More than 300,000 children living in low-income households in Britain are set to plunge further into poverty thanks to a controversial austerity measure introduced earlier this month by the Conservative government.
On November 7, a cap on benefits began to be rolled out nationwide, significantly reducing the total amount in benefit money people out of work can receive. New research from the Chartered Institute of Housing (CIH) reveals that many UK families will lose more than £100 ($124) a week from the controversial household limit benefit cap that came into force this month.
The CIH is now urging the government to reconsider lowering the household limit on benefit payments or be left with a disturbing rise in poverty and even homelessness.
The lower benefit cap will see the annual limit of total benefits per household of £26,000, or £500 per week, reduced to £23,000 in London and £20,000 outside the capital. In August, the government’s Department for Work and Pensions suggested that the number of households to be adversely affected by the cap totals 244,000 children, with families losing £60 a week on average.
However, the CIH research shows an even bleaker picture, claiming a total of 319,000 children will sink further into poverty, with many families losing up to £115 a week. The group estimates around 88,000 households will be affected by the severe welfare cut — predominantly those with large families or high rents.
With eye-wateringly expensive rent to pay, particularly in London, and rising food and energy costs with the arrival of cold weather, losing up to £115 a week will devastate many British families relying on benefits to get by.
The household benefits cap was announced by the former Chancellor George Osbourne in 2015, and approved by Parliament in March of this year. Ministers backing the cap say it will incentivize people living on benefits to find work, as those on benefits with a job will not find be subjected to the limit. According to government officials, the cap is a “clear incentive to move into a job.”
However, such claims have been criticized by opponents of the welfare cap, with many experts citing evidence that shows people living in poorer households find themselves out of work for a host of reasons — and not because they want to be. For example, as free childcare isn’t available in Britain until a child is two, many single parents with children find going to work all but impossible.
Seeing their benefits cut, families surviving on already stringent family budgeting say the cap will prove devastating. As Gemma, a single mother of three in South East England who is unable to work and relies on benefits to survive, told Occupy.com: “My weekly budget is already stretched to the limit and having it reduced will mean something will have to give — food, heating, clothes, and as for Christmas presents, there won’t be many under the tree this Christmas.”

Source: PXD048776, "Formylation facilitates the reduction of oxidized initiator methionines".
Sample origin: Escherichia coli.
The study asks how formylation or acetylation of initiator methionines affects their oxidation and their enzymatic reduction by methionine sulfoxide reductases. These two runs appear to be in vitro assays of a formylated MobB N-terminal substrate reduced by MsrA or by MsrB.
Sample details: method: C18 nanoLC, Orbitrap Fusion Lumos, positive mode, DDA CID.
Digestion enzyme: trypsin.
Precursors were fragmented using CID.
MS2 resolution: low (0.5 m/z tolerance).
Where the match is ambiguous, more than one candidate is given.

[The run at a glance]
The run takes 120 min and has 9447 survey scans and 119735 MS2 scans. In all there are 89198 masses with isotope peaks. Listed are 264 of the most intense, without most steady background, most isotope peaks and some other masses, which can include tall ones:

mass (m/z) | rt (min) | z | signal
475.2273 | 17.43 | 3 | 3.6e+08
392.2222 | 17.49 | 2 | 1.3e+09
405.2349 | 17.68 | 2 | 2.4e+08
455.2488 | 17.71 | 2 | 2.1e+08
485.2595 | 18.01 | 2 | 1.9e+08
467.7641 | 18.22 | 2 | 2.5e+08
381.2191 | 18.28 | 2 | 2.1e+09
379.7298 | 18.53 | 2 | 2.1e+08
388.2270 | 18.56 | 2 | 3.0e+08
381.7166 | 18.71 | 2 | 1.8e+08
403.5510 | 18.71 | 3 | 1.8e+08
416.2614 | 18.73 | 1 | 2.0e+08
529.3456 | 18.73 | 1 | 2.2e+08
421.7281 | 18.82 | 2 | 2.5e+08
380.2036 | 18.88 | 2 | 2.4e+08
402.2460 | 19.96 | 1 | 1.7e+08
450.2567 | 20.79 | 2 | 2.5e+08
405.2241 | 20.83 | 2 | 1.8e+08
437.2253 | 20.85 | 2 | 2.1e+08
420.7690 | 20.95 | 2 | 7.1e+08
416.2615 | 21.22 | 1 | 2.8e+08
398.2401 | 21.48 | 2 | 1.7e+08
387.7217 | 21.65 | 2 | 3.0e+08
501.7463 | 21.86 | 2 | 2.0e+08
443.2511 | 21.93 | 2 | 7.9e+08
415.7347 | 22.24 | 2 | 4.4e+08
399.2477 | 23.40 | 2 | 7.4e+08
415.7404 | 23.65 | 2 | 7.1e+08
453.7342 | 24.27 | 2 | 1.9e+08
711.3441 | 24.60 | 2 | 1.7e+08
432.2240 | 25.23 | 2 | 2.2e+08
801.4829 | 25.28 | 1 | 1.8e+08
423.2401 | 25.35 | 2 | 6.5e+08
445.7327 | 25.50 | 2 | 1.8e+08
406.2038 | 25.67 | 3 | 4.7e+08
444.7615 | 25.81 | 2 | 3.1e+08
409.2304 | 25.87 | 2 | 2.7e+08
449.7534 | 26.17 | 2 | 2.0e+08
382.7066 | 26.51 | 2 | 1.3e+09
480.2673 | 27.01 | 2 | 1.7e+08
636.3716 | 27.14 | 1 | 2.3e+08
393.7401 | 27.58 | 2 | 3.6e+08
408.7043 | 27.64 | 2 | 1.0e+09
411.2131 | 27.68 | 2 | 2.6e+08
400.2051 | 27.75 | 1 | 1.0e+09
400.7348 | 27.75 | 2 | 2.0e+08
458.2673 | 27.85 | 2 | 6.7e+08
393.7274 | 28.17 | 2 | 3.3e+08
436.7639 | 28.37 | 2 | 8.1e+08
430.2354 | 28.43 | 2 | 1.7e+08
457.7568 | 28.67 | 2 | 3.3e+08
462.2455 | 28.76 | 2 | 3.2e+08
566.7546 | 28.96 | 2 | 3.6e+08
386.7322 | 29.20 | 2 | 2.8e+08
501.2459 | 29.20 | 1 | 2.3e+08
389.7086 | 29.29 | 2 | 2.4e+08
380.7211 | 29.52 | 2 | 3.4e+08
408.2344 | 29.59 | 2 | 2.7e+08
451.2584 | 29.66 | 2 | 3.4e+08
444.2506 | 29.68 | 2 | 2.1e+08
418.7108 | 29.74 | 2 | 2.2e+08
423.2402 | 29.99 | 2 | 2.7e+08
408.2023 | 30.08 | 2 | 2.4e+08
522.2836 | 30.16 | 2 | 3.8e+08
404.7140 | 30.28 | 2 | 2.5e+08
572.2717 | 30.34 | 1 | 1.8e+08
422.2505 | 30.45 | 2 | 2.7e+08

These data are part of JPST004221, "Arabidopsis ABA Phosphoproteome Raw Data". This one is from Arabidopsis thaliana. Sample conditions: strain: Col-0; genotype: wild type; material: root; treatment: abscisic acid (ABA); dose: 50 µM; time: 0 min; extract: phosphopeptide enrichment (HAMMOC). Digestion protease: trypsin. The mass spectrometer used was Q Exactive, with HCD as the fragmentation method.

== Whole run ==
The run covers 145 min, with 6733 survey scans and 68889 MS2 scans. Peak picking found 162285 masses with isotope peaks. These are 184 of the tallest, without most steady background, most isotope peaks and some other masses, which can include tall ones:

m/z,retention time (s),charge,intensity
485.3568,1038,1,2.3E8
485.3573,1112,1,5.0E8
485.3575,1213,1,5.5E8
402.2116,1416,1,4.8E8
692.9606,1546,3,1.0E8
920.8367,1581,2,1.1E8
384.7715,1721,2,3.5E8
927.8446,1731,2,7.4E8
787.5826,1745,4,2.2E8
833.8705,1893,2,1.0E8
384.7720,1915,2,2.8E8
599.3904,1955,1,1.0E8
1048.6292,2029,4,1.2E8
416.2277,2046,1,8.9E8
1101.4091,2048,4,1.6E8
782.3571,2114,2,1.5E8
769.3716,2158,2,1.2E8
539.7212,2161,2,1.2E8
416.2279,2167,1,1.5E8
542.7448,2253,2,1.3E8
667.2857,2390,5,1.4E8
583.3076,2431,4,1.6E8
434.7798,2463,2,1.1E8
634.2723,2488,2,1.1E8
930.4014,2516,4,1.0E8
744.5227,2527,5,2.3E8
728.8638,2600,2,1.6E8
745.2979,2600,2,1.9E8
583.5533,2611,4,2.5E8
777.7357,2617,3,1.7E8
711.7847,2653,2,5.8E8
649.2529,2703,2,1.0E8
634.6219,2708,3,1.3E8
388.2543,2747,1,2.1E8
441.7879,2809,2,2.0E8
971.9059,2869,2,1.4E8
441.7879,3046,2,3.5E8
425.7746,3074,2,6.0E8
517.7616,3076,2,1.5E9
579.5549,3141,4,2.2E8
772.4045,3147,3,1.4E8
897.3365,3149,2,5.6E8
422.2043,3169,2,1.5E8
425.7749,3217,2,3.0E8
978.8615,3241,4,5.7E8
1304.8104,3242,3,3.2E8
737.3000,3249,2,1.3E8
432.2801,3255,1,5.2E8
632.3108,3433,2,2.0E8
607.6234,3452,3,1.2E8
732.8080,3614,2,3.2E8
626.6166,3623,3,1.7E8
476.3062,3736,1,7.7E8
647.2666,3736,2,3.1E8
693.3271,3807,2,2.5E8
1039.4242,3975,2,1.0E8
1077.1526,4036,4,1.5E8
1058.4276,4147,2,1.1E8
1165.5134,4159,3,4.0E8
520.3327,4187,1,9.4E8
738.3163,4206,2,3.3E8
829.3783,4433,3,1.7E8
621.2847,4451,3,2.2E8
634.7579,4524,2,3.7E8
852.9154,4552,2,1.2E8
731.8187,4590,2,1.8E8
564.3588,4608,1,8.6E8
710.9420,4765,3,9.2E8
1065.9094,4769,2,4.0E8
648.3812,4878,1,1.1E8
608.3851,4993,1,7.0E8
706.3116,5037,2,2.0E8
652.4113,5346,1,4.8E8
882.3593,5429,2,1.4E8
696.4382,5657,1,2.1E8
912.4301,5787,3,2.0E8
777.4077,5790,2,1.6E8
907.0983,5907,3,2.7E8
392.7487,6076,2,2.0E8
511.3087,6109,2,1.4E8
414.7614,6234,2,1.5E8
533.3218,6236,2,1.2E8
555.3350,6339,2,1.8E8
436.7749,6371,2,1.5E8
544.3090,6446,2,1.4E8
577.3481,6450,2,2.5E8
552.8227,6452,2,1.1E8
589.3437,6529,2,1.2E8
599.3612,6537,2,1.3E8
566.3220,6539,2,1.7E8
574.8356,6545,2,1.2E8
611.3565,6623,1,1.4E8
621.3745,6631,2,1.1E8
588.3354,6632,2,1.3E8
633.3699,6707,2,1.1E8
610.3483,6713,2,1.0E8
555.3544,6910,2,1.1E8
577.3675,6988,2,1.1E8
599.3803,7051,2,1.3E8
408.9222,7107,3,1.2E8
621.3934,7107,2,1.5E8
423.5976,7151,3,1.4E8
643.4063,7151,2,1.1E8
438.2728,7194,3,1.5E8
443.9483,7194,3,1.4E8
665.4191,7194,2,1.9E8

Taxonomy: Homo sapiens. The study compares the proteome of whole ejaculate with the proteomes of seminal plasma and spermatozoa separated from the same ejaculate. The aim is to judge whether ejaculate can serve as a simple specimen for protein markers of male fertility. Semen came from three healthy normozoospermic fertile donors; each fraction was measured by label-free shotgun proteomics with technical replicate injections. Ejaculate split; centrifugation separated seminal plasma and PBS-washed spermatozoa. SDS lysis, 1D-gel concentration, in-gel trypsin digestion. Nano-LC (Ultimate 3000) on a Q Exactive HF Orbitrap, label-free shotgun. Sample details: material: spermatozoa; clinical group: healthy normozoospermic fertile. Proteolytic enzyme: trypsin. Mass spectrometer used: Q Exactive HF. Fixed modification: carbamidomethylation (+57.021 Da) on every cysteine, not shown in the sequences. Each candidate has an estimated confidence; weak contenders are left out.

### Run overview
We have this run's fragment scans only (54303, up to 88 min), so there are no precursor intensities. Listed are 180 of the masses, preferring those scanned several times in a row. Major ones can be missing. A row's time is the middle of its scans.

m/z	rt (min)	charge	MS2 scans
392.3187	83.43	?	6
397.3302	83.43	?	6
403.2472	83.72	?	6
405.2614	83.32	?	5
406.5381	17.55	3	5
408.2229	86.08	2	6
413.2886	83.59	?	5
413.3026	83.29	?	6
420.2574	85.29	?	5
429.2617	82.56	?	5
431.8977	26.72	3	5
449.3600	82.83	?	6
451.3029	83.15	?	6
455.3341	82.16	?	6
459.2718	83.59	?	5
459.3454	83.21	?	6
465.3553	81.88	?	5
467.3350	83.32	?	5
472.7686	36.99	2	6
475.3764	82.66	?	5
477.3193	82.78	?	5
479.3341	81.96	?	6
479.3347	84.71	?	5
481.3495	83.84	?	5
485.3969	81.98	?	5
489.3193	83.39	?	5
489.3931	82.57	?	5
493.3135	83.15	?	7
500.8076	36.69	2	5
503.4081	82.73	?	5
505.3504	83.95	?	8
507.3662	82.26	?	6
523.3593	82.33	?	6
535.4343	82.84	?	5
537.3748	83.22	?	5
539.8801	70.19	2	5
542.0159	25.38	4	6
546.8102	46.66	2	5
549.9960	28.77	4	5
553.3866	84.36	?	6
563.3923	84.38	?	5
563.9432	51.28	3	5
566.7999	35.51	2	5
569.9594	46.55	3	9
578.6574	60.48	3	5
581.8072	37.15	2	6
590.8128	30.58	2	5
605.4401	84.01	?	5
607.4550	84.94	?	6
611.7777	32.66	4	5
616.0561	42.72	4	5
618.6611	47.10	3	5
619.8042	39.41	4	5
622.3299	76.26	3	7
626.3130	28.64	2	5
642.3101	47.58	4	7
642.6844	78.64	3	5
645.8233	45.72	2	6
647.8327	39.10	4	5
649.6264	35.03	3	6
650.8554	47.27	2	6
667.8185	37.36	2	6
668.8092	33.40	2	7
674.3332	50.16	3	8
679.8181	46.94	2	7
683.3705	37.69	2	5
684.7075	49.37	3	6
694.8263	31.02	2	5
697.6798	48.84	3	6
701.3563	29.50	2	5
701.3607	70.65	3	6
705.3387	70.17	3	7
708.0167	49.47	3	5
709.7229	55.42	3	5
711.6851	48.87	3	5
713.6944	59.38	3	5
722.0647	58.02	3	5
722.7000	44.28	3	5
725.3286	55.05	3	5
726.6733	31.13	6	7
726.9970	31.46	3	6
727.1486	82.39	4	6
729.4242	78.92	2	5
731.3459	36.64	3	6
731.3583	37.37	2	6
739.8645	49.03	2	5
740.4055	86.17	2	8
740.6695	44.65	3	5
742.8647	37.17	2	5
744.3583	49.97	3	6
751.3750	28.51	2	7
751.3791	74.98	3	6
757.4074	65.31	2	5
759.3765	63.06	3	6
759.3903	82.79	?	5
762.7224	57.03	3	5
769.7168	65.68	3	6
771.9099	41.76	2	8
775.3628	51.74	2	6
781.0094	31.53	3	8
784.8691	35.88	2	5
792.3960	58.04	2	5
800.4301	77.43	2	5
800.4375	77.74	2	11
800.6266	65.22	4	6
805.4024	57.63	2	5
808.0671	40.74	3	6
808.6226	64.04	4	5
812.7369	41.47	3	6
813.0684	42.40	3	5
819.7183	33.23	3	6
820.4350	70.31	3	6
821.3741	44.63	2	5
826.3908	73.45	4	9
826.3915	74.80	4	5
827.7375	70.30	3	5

Making It More Difficult to Find Work
While Tory officials claim the benefits cap is designed to push people back into work, research has found that ironically the opposite occurs. Studies concur that due to rising poverty, hunger, debt and housing insecurity, cuts to benefits make it more difficult for the unemployed to find work. The controversial benefits sanctions imposed on people claiming job seeker’s benefits, which were introduced several years ago, were found to be counterproductive, leaving vulnerable claimants distressed, worse off financially and reliant on food banks.
As Kirsty McHugh, chief executive of the Employment Related Services Association, told The Guardian: “For the vast majority of jobseekers, sanctions are more likely to hinder their journey into employment.”
John, from Darlington in the North East, has been unemployed and living on benefits for eight months. He told Occupy.com, “It’s simple: when you can’t afford a decent meal and a new suit because you’ve had your benefits cut, you’re less likely to be given a job because you look scruffy, tired and a long way from being the model candidate.”
Children Paying the Price
Figures from the Children’s Society show that 3.9 million children are already living in poverty in the UK The new cap on what households can claim on benefits will likely raise that figure, as children continue to pay the steepest price for austerity measures, the Society warns.
The latest cost-saving tactic by Conservatives is a sharp contrast with Prime Minister Theresa May’s pledge that Britain become a “country that works for everyone.” Matthew Reed, Chief Executive of the Children’s Society, described the cap as being a “blunt instrument trying to solve a complex problem.”
“Given the Prime Minister’s aspiration of making Britain a country that works for everyone, it is deeply disappointing that the government is pushing ahead with an ongoing agenda of cuts to financial support for children in low-income families,” Reed said in a statement. “Making savings by cutting help for the poorest children is unnecessary and unfair.”